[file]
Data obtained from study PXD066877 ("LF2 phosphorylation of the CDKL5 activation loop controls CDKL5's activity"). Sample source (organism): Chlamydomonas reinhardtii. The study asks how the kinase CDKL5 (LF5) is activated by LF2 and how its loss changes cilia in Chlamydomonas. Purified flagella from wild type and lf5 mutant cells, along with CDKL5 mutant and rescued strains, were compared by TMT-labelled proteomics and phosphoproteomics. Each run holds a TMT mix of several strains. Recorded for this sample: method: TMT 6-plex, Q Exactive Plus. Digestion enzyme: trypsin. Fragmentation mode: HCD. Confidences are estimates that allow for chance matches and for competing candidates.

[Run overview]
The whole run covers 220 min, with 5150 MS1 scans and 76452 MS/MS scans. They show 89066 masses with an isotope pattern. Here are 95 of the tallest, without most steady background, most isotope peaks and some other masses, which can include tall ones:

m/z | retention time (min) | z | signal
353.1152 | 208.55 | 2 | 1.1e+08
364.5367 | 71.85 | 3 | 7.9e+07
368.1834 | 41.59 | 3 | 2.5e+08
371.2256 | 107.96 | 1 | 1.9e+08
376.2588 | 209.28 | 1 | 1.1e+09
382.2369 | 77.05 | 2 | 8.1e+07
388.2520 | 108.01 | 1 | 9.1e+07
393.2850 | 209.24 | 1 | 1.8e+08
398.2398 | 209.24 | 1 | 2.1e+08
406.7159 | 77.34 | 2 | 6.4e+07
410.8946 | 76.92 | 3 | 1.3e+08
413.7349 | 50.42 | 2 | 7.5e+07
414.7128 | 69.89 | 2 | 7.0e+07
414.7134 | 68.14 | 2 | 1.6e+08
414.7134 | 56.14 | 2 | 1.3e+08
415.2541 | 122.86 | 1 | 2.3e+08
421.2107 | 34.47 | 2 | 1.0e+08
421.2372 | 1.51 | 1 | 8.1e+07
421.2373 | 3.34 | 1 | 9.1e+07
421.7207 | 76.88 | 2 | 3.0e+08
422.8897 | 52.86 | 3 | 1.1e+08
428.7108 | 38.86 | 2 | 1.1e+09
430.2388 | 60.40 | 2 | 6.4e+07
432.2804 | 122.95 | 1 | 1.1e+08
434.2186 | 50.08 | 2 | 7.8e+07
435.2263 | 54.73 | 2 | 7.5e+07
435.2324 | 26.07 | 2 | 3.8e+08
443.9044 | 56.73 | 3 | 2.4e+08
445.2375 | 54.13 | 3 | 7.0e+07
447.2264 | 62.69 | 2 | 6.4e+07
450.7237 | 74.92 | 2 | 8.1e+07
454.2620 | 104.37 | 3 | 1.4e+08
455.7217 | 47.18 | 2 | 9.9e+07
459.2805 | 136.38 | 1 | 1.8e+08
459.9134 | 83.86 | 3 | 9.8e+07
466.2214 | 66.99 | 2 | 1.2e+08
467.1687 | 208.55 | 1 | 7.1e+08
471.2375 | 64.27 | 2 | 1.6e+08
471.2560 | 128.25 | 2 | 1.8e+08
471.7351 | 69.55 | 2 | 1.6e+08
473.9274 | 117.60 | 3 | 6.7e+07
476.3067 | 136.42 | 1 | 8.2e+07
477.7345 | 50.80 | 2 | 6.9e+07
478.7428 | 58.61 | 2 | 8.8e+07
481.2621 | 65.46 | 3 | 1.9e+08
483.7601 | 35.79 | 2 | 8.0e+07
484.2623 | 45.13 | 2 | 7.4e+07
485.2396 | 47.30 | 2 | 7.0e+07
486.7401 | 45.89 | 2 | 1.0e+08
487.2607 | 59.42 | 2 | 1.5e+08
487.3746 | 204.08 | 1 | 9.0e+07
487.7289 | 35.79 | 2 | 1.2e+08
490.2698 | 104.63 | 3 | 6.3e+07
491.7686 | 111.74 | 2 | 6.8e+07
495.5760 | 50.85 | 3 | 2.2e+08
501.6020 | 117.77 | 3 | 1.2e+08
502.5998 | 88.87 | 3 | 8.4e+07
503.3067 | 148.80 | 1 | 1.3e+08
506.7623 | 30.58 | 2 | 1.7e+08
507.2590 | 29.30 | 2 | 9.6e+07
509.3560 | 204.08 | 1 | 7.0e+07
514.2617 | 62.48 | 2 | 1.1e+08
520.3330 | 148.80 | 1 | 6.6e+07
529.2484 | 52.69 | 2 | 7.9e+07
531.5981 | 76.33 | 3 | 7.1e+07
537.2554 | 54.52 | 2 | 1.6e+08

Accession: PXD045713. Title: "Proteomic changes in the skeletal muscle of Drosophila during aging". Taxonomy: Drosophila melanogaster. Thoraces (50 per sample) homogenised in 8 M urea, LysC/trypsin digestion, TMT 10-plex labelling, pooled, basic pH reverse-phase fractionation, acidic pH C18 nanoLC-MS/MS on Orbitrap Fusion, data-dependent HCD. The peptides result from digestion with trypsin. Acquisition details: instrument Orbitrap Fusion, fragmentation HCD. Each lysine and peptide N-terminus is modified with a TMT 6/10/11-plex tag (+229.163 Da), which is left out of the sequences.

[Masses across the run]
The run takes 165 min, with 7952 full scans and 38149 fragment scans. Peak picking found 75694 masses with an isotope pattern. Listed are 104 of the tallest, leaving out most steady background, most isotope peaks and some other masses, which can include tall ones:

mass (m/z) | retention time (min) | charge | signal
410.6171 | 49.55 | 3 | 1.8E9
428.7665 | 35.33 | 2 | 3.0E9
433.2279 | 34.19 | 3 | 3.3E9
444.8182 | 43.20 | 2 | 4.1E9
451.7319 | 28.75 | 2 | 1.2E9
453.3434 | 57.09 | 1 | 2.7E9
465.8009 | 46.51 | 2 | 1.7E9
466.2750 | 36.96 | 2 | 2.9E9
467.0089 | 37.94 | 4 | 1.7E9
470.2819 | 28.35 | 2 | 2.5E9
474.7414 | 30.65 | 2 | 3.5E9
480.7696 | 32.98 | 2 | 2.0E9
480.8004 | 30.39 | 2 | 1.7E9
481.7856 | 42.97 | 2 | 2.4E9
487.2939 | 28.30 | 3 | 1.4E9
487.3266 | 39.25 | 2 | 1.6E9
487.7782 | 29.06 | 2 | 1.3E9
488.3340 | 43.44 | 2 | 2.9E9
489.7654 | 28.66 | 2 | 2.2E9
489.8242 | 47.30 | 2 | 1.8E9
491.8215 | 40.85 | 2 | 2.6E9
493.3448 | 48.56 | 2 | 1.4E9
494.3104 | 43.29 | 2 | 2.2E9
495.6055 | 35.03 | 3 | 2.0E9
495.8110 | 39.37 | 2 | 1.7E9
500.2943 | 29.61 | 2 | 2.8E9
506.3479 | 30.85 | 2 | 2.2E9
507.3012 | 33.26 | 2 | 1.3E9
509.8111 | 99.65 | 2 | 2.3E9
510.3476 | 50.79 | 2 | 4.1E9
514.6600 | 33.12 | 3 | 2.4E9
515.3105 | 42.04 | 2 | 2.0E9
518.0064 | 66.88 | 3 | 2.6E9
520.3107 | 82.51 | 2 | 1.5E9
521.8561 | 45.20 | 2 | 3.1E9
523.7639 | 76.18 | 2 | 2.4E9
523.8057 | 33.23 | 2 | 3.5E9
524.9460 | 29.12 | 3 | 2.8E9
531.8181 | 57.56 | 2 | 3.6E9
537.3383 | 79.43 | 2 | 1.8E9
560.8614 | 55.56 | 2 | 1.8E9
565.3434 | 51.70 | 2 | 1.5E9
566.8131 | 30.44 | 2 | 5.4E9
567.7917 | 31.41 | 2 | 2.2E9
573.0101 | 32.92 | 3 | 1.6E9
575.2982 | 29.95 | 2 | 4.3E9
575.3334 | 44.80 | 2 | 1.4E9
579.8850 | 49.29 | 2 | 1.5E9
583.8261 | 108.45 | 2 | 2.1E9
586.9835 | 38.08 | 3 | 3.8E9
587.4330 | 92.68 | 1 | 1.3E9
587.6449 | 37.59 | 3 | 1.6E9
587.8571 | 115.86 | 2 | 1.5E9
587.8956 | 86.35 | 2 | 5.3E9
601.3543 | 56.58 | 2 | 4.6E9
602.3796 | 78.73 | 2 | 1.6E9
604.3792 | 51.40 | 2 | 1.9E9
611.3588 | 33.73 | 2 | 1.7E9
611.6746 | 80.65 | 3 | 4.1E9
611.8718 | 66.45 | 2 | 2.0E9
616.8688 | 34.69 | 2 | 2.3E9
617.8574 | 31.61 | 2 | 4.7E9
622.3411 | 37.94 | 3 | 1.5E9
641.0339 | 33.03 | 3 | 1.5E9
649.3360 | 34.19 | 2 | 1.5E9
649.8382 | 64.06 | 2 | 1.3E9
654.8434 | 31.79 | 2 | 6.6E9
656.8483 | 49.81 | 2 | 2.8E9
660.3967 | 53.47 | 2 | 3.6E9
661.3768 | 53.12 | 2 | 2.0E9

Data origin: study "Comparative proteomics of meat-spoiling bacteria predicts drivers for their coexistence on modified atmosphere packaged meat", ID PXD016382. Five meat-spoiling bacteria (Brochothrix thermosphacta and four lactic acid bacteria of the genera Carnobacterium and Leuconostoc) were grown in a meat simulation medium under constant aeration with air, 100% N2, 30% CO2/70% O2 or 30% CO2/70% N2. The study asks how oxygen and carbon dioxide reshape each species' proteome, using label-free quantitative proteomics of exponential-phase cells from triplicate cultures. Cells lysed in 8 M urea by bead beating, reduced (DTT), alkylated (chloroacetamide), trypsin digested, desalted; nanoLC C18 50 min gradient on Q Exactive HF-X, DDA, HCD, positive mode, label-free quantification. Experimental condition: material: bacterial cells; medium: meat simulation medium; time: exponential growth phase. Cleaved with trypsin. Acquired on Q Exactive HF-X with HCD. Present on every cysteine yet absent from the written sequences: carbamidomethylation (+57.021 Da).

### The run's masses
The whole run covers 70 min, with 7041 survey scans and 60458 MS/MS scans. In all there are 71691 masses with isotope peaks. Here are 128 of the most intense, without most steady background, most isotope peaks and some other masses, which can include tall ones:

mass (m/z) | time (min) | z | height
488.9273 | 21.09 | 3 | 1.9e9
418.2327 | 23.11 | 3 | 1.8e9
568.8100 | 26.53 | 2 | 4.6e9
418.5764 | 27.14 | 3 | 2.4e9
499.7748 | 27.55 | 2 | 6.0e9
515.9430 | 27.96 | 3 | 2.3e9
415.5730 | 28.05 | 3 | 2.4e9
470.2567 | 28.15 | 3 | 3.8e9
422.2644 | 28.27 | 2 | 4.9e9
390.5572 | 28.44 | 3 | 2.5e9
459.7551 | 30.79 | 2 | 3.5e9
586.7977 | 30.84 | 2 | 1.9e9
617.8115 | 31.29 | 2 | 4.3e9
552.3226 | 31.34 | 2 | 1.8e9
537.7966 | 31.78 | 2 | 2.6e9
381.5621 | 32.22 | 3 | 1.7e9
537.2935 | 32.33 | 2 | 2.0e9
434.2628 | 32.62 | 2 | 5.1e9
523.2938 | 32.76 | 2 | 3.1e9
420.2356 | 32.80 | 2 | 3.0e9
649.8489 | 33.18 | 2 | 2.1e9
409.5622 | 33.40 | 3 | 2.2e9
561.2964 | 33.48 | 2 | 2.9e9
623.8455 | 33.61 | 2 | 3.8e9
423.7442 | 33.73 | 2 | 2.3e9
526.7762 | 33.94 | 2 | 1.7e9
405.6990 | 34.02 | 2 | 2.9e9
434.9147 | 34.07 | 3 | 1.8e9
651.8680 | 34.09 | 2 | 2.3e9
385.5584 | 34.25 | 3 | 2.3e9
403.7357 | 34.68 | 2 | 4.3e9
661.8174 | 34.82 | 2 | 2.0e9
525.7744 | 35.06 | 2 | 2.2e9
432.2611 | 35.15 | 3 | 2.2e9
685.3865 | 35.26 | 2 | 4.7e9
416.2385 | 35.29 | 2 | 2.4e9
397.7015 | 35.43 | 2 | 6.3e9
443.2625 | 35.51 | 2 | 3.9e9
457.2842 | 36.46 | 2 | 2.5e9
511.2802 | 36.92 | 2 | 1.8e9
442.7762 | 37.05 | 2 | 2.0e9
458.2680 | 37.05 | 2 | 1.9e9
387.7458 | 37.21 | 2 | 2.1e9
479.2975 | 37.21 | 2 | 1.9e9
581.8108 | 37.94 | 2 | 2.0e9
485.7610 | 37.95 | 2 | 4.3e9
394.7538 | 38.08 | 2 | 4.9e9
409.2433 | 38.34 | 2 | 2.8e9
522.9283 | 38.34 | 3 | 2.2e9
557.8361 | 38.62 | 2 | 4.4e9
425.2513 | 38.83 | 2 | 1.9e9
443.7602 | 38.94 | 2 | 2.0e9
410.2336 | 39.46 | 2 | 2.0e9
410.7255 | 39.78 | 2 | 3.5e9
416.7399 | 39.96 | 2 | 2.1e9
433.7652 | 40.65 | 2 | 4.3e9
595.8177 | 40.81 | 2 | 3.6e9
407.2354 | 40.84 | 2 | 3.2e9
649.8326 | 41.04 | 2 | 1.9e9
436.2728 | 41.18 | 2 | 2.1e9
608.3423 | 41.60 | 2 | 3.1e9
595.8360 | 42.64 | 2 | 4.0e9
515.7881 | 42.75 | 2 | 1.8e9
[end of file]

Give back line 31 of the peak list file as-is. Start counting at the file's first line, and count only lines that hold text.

435.2324 | 26.07 | 2 | 3.8e+08